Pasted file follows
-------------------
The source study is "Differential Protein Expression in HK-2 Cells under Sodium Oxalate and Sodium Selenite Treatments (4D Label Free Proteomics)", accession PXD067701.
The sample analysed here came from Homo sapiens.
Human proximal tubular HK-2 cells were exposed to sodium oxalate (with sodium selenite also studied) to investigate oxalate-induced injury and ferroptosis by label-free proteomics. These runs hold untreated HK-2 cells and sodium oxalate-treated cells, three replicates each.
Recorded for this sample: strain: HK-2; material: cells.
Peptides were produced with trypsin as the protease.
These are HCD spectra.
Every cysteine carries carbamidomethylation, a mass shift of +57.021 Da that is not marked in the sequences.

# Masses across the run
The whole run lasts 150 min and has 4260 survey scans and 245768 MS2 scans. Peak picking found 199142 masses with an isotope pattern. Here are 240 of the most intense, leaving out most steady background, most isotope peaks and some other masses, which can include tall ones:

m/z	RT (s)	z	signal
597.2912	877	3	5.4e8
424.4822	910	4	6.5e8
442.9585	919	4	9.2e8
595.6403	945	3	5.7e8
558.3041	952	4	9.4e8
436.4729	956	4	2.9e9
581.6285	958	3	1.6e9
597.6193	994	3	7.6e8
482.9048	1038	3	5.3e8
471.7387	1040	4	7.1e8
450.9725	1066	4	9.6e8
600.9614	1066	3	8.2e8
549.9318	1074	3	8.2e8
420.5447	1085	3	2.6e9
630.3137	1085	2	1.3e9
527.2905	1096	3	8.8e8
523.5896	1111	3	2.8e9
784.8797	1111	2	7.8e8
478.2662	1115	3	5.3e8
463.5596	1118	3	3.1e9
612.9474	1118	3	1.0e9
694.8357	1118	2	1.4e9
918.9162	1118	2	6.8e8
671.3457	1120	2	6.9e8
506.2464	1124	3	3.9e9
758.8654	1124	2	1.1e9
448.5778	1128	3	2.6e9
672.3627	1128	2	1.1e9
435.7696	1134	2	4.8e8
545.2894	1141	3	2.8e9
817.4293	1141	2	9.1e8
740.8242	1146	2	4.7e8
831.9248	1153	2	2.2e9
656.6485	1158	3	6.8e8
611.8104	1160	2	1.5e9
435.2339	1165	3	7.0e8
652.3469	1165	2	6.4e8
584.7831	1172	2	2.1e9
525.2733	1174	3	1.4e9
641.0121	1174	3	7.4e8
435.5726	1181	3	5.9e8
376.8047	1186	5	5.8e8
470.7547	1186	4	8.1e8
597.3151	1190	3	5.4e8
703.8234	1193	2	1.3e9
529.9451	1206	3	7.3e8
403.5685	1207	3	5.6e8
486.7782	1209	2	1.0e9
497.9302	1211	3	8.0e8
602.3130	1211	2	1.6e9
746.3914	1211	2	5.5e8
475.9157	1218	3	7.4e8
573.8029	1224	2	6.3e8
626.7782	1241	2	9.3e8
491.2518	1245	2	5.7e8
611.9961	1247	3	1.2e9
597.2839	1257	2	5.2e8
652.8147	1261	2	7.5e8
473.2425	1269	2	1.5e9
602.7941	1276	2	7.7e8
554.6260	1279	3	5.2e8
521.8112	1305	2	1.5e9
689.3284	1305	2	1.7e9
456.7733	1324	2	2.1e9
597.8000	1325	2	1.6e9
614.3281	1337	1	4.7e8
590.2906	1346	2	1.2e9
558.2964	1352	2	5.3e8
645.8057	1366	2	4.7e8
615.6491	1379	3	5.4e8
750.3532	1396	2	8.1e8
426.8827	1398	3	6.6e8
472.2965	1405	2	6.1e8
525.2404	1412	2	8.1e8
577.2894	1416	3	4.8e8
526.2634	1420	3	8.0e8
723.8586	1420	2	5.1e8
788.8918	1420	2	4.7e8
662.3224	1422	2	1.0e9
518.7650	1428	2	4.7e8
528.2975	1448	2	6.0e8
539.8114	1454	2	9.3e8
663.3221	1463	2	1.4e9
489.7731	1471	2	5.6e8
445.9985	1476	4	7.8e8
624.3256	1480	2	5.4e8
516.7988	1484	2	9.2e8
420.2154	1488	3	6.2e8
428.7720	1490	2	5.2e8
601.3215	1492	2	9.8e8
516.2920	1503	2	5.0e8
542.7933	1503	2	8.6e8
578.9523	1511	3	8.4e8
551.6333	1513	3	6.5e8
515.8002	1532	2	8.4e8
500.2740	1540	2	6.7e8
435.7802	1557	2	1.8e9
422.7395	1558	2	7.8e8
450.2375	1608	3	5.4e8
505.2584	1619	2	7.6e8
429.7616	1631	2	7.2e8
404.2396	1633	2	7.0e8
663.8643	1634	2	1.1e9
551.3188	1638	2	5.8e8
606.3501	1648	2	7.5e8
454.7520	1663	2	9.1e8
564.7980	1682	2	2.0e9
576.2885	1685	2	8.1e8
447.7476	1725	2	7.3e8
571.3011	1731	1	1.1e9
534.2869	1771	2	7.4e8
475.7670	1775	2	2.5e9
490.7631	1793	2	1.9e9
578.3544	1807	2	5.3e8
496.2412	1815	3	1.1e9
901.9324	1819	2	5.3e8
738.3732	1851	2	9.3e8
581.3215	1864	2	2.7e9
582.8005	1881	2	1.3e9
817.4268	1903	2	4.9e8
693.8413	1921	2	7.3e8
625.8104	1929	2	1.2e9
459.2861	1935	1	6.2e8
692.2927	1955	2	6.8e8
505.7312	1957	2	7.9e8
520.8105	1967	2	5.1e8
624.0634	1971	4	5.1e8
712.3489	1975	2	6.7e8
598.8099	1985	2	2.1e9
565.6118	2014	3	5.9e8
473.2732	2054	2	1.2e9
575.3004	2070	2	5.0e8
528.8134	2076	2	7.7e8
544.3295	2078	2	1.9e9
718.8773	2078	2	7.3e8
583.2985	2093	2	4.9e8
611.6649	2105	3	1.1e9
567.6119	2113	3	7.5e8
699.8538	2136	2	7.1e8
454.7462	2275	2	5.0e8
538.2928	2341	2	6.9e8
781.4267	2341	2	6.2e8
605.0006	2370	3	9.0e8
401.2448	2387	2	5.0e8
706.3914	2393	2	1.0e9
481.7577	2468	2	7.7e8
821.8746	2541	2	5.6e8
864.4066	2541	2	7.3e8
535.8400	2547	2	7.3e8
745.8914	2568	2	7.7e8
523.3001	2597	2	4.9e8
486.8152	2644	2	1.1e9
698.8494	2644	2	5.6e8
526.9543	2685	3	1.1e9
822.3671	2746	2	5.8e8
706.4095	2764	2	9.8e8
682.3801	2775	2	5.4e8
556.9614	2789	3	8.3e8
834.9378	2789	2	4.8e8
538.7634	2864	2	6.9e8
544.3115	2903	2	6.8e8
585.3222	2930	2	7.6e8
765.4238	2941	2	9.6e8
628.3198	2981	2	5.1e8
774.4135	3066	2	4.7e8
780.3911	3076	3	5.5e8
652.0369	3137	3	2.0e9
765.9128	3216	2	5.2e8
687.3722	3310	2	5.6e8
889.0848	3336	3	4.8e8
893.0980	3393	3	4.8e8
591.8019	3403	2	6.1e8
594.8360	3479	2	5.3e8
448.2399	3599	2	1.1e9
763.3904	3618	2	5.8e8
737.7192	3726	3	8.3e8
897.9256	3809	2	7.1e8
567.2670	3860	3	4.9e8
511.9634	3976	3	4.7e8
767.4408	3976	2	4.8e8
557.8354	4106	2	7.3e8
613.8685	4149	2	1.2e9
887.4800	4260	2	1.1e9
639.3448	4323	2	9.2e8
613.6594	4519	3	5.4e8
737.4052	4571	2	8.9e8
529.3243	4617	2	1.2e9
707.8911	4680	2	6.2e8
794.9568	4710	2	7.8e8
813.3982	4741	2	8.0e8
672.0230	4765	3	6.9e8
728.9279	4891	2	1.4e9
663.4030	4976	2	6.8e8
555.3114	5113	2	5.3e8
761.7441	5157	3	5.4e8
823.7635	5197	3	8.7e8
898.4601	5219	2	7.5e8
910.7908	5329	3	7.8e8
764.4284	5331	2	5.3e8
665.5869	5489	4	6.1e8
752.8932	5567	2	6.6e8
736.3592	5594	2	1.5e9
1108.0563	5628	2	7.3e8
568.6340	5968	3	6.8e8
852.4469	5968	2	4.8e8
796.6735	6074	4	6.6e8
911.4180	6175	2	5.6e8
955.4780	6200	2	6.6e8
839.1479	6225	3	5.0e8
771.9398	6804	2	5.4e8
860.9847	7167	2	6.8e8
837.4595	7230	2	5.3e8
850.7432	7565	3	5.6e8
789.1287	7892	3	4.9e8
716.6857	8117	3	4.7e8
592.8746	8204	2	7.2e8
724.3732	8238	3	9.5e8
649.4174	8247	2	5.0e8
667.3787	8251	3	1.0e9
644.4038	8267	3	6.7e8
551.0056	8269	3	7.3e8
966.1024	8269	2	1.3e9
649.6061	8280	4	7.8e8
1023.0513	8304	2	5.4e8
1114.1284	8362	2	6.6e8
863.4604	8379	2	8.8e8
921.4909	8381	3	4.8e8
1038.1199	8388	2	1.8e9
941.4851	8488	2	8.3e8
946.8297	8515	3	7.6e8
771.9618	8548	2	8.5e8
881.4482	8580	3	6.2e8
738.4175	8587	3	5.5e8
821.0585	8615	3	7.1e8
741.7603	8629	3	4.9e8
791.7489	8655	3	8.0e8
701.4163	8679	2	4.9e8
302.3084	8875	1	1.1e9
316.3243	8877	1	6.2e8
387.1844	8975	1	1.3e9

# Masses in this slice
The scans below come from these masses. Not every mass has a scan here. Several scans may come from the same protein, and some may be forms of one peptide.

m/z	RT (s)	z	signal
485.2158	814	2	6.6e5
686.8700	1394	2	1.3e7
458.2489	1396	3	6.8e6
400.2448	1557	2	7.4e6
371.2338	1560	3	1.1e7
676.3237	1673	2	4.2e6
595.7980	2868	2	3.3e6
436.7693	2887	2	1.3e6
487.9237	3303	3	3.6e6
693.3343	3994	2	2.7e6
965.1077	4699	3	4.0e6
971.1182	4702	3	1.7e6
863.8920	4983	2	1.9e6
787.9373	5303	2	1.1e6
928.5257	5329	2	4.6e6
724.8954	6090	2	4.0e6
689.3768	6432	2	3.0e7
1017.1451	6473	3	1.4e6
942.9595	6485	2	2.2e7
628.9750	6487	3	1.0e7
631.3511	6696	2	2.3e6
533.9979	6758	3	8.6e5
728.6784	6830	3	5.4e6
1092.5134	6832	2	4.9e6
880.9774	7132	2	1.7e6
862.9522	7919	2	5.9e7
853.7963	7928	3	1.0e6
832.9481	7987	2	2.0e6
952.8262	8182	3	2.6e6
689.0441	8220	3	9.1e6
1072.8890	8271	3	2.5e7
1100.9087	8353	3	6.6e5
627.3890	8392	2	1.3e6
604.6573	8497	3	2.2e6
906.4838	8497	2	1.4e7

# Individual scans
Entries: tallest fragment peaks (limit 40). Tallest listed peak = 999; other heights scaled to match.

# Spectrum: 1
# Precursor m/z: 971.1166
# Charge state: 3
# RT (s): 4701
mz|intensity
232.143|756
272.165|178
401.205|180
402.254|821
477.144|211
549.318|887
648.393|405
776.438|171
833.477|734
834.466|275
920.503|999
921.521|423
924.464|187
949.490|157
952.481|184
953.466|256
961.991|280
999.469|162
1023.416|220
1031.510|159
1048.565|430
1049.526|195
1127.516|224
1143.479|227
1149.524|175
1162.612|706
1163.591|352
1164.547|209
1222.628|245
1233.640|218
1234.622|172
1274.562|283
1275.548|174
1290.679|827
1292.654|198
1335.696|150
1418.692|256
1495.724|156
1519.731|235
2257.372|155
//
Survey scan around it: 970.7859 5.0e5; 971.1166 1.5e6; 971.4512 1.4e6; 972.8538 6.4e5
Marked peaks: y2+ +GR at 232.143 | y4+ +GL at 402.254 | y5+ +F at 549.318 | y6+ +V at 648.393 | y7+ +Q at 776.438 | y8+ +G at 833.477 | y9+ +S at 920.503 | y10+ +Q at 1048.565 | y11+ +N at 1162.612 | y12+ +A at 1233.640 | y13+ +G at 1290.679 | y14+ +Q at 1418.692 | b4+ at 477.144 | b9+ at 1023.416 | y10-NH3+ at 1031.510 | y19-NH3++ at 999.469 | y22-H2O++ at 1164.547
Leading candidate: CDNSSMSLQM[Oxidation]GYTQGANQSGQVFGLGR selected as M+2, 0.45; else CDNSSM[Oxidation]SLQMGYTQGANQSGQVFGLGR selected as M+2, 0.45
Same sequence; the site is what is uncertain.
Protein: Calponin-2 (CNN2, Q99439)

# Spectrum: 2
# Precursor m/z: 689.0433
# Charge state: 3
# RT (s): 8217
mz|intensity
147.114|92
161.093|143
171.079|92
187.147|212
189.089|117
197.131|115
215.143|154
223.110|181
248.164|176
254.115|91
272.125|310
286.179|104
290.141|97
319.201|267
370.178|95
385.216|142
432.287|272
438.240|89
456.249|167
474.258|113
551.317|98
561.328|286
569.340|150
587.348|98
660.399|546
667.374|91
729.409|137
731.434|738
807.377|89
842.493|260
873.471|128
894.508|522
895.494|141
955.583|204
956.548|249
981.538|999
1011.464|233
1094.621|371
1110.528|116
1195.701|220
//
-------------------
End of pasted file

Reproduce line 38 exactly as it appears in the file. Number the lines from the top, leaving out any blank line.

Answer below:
672.3627	1128	2	1.1e9